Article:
The South Sudan peace talks, which started on February 5 in Addis Ababa, have stalled after the government delegation objected to a clause calling for punitive measures against saboteurs of the peace process.
The issue of accountability has been the main thread among the mediators and the international community in this last attempt to bring peace to South Sudan because previous agreements have been violated within hours of signing.
The talks under the mediation of the Inter-Governmental Authority on Development (Igad) stalled on Thursday, after mediators and the opposition added to the clause that would allow the region and sponsors to impose punitive measures against individuals who violate the peace process.
The government of President Salva Kiir feels that it is being targeted for sanctions and cannot be treated equally with the rebels, as they have “a country to run and keep law and order.”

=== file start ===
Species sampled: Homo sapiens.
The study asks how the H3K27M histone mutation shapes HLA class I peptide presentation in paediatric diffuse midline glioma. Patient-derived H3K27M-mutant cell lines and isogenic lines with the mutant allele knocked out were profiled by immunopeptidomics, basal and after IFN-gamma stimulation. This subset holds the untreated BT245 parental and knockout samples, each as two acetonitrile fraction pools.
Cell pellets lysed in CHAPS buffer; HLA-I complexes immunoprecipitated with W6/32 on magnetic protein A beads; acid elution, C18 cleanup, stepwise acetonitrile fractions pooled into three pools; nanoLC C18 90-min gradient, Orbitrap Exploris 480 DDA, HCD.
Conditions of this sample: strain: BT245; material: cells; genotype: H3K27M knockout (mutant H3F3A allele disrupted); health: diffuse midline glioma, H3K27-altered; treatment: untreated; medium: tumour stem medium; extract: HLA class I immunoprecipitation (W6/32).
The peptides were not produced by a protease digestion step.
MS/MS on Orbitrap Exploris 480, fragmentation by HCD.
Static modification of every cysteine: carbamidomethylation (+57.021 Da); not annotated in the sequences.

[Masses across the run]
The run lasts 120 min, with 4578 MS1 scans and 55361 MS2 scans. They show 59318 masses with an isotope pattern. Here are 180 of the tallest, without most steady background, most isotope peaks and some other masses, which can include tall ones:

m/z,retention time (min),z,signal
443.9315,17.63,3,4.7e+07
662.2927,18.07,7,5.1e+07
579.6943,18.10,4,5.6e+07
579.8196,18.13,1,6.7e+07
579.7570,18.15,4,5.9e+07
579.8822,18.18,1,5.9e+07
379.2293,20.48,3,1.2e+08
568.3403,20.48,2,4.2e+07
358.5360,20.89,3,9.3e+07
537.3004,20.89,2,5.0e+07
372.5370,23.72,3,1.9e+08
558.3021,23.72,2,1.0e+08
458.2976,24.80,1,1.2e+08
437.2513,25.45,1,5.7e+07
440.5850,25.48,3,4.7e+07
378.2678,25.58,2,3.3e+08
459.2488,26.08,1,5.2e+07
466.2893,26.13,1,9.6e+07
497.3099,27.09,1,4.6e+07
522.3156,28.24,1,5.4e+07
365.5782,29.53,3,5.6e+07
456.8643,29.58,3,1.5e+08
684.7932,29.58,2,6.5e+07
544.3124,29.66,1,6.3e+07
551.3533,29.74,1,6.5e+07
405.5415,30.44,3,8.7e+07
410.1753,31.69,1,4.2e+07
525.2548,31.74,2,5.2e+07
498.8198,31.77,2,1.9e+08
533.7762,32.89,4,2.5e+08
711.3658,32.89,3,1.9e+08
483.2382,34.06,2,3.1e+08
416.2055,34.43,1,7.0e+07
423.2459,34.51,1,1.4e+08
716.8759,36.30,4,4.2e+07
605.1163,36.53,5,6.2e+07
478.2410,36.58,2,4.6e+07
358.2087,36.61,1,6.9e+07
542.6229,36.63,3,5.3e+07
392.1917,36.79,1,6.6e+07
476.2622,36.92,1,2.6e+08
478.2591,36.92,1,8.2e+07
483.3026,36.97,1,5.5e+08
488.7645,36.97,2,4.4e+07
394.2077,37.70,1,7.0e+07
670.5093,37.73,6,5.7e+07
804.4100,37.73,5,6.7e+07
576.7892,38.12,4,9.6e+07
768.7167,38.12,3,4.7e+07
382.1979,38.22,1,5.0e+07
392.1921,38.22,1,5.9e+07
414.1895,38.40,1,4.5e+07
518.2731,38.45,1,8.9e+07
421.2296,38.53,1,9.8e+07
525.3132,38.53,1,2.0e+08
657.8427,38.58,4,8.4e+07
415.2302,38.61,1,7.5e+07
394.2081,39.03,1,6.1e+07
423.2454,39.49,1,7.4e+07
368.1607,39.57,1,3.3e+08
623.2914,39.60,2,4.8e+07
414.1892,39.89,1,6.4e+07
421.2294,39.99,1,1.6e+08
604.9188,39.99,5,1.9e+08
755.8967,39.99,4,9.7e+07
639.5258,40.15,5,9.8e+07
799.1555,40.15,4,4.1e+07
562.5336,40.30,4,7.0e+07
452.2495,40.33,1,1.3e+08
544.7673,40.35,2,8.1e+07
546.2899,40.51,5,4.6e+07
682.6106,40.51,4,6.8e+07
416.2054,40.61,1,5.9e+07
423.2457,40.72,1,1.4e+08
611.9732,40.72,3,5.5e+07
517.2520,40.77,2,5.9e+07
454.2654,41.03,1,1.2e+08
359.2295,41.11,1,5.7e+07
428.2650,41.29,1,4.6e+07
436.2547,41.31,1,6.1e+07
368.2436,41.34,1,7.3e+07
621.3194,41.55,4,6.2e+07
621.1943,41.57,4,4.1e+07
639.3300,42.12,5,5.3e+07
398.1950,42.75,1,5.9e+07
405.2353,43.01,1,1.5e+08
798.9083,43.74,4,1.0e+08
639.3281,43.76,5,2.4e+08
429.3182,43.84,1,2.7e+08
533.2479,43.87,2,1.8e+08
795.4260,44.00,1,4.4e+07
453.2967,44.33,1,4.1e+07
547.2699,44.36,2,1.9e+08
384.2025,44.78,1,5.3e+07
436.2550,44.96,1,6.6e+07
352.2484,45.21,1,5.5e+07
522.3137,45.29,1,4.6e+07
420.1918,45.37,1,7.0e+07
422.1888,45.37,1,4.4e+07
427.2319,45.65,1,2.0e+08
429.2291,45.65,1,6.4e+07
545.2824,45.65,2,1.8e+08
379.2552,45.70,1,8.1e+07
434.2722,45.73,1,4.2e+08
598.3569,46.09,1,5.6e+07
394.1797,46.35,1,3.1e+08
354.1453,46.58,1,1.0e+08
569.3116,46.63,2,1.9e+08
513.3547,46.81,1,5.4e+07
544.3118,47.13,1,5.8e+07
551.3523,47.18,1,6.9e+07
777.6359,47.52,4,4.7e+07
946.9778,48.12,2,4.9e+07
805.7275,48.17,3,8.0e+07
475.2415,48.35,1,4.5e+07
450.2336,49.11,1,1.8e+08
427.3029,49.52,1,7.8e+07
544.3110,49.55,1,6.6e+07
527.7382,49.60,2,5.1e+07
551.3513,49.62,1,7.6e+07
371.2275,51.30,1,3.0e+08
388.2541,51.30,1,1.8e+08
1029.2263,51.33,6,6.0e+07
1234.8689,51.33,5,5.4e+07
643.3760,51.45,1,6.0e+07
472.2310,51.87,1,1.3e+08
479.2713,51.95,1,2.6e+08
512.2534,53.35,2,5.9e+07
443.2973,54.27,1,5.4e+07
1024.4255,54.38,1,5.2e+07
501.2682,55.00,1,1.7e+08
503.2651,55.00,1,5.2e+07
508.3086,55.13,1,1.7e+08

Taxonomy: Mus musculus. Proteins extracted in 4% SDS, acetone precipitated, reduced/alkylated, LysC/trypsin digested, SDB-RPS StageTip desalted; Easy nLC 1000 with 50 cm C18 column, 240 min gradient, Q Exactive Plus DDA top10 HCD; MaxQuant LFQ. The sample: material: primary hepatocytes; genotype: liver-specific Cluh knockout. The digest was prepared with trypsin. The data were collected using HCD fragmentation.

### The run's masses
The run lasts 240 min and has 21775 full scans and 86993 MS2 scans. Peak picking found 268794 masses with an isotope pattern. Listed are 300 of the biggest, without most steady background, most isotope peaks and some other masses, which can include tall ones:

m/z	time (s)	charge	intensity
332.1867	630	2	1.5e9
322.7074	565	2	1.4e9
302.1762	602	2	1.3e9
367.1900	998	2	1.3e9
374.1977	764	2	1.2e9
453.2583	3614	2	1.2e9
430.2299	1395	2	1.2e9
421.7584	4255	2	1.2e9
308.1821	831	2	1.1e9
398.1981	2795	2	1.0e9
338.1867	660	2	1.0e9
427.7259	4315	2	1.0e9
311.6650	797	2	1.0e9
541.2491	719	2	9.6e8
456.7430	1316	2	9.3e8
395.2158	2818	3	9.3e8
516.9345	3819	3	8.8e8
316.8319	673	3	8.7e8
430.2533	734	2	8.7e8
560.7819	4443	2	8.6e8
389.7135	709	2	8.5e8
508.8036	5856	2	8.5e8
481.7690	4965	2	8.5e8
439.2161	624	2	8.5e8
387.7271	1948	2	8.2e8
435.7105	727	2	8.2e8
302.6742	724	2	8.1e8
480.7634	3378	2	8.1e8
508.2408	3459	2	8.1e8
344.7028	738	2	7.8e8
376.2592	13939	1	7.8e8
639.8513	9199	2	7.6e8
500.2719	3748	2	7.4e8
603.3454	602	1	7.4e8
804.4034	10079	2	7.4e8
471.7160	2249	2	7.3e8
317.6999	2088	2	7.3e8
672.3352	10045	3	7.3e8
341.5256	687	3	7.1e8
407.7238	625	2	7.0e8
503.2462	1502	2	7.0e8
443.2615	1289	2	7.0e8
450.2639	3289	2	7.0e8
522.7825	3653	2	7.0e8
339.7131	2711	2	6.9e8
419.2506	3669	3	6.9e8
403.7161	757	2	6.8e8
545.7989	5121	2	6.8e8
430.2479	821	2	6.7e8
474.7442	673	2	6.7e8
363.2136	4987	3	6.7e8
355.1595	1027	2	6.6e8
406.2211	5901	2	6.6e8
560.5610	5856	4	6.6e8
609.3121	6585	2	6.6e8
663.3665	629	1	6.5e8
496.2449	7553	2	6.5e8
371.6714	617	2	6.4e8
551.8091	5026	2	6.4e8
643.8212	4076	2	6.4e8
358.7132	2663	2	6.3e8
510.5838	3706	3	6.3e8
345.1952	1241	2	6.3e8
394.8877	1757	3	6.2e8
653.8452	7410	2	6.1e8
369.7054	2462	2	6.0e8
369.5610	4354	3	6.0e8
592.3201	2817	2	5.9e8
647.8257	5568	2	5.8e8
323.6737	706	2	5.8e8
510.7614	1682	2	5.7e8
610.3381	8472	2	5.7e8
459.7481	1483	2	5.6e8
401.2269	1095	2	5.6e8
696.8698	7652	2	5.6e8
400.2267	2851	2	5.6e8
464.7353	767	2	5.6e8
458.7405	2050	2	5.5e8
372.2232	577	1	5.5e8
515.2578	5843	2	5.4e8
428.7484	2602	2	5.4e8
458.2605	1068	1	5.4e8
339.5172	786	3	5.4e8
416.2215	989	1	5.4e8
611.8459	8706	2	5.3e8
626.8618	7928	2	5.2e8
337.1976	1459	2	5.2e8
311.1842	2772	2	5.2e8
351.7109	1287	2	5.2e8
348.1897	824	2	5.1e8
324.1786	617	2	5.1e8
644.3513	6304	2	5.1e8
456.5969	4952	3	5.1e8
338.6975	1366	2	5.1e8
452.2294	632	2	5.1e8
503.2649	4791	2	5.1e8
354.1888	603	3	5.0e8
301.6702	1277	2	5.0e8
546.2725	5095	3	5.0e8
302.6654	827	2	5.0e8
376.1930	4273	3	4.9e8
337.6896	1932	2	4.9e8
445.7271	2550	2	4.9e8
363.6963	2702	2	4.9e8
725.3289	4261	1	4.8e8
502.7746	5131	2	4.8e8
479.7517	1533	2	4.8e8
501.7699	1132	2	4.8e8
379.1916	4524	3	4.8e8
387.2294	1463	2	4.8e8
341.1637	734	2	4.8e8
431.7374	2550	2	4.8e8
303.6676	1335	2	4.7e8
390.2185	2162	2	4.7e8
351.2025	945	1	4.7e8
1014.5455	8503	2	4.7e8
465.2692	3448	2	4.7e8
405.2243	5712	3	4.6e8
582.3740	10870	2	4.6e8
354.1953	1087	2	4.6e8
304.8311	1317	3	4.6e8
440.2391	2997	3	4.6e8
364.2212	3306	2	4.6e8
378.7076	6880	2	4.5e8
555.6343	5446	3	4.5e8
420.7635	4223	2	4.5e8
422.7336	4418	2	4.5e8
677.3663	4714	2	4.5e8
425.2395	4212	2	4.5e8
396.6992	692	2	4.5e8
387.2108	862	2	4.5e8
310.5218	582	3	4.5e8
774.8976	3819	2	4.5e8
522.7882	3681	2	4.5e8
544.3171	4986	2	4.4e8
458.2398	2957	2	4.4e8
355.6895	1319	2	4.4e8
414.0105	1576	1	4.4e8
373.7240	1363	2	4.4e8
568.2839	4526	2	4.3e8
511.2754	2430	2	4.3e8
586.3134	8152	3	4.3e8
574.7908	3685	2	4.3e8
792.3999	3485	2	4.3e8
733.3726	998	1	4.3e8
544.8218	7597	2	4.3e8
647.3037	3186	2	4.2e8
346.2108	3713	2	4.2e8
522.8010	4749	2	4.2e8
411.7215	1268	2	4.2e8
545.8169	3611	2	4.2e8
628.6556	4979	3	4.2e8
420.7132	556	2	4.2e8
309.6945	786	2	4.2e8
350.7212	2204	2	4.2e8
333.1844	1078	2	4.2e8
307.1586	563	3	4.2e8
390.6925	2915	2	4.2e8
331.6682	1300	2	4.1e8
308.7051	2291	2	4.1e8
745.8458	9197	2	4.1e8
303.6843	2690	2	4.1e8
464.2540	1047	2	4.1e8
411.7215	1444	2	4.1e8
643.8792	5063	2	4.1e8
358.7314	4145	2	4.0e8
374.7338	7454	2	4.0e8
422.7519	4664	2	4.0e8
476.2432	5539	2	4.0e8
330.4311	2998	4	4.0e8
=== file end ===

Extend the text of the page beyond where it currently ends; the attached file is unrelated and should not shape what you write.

The main objection by the government delegation led by the Minister for Presidential Affairs, Martin Lomoru, is Article 28 in the agreement on Declaration of Principles, which will form the guidelines to the talks. It says, “Igad should take all necessary measures including those decided by the Igad heads of state and government in November 2014 against peace spoilers.”
The government delegation refused to sign the Declaration of Principles.
The Igad Heads of State Extraordinary Summit held in Addis Ababa in November 2014 heard that any violation of the cessation of the hostilities by any party will invite collective action by the region against those responsible for such violations. Such action includes asset freezes, travel bans within the region, denial of the supply of arms and ammunition, and any other material that could be used in war.
“Further, the Igad region shall, without further reference to the warring parties, take the necessary measures to directly intervene in South Sudan to protect life and restore peace and stability,” said a communique released after the summit.But Igad has never applied these measures since the fighting started in 2013 due to vested economic and political interests of countries in the region that crept in as the war progressed.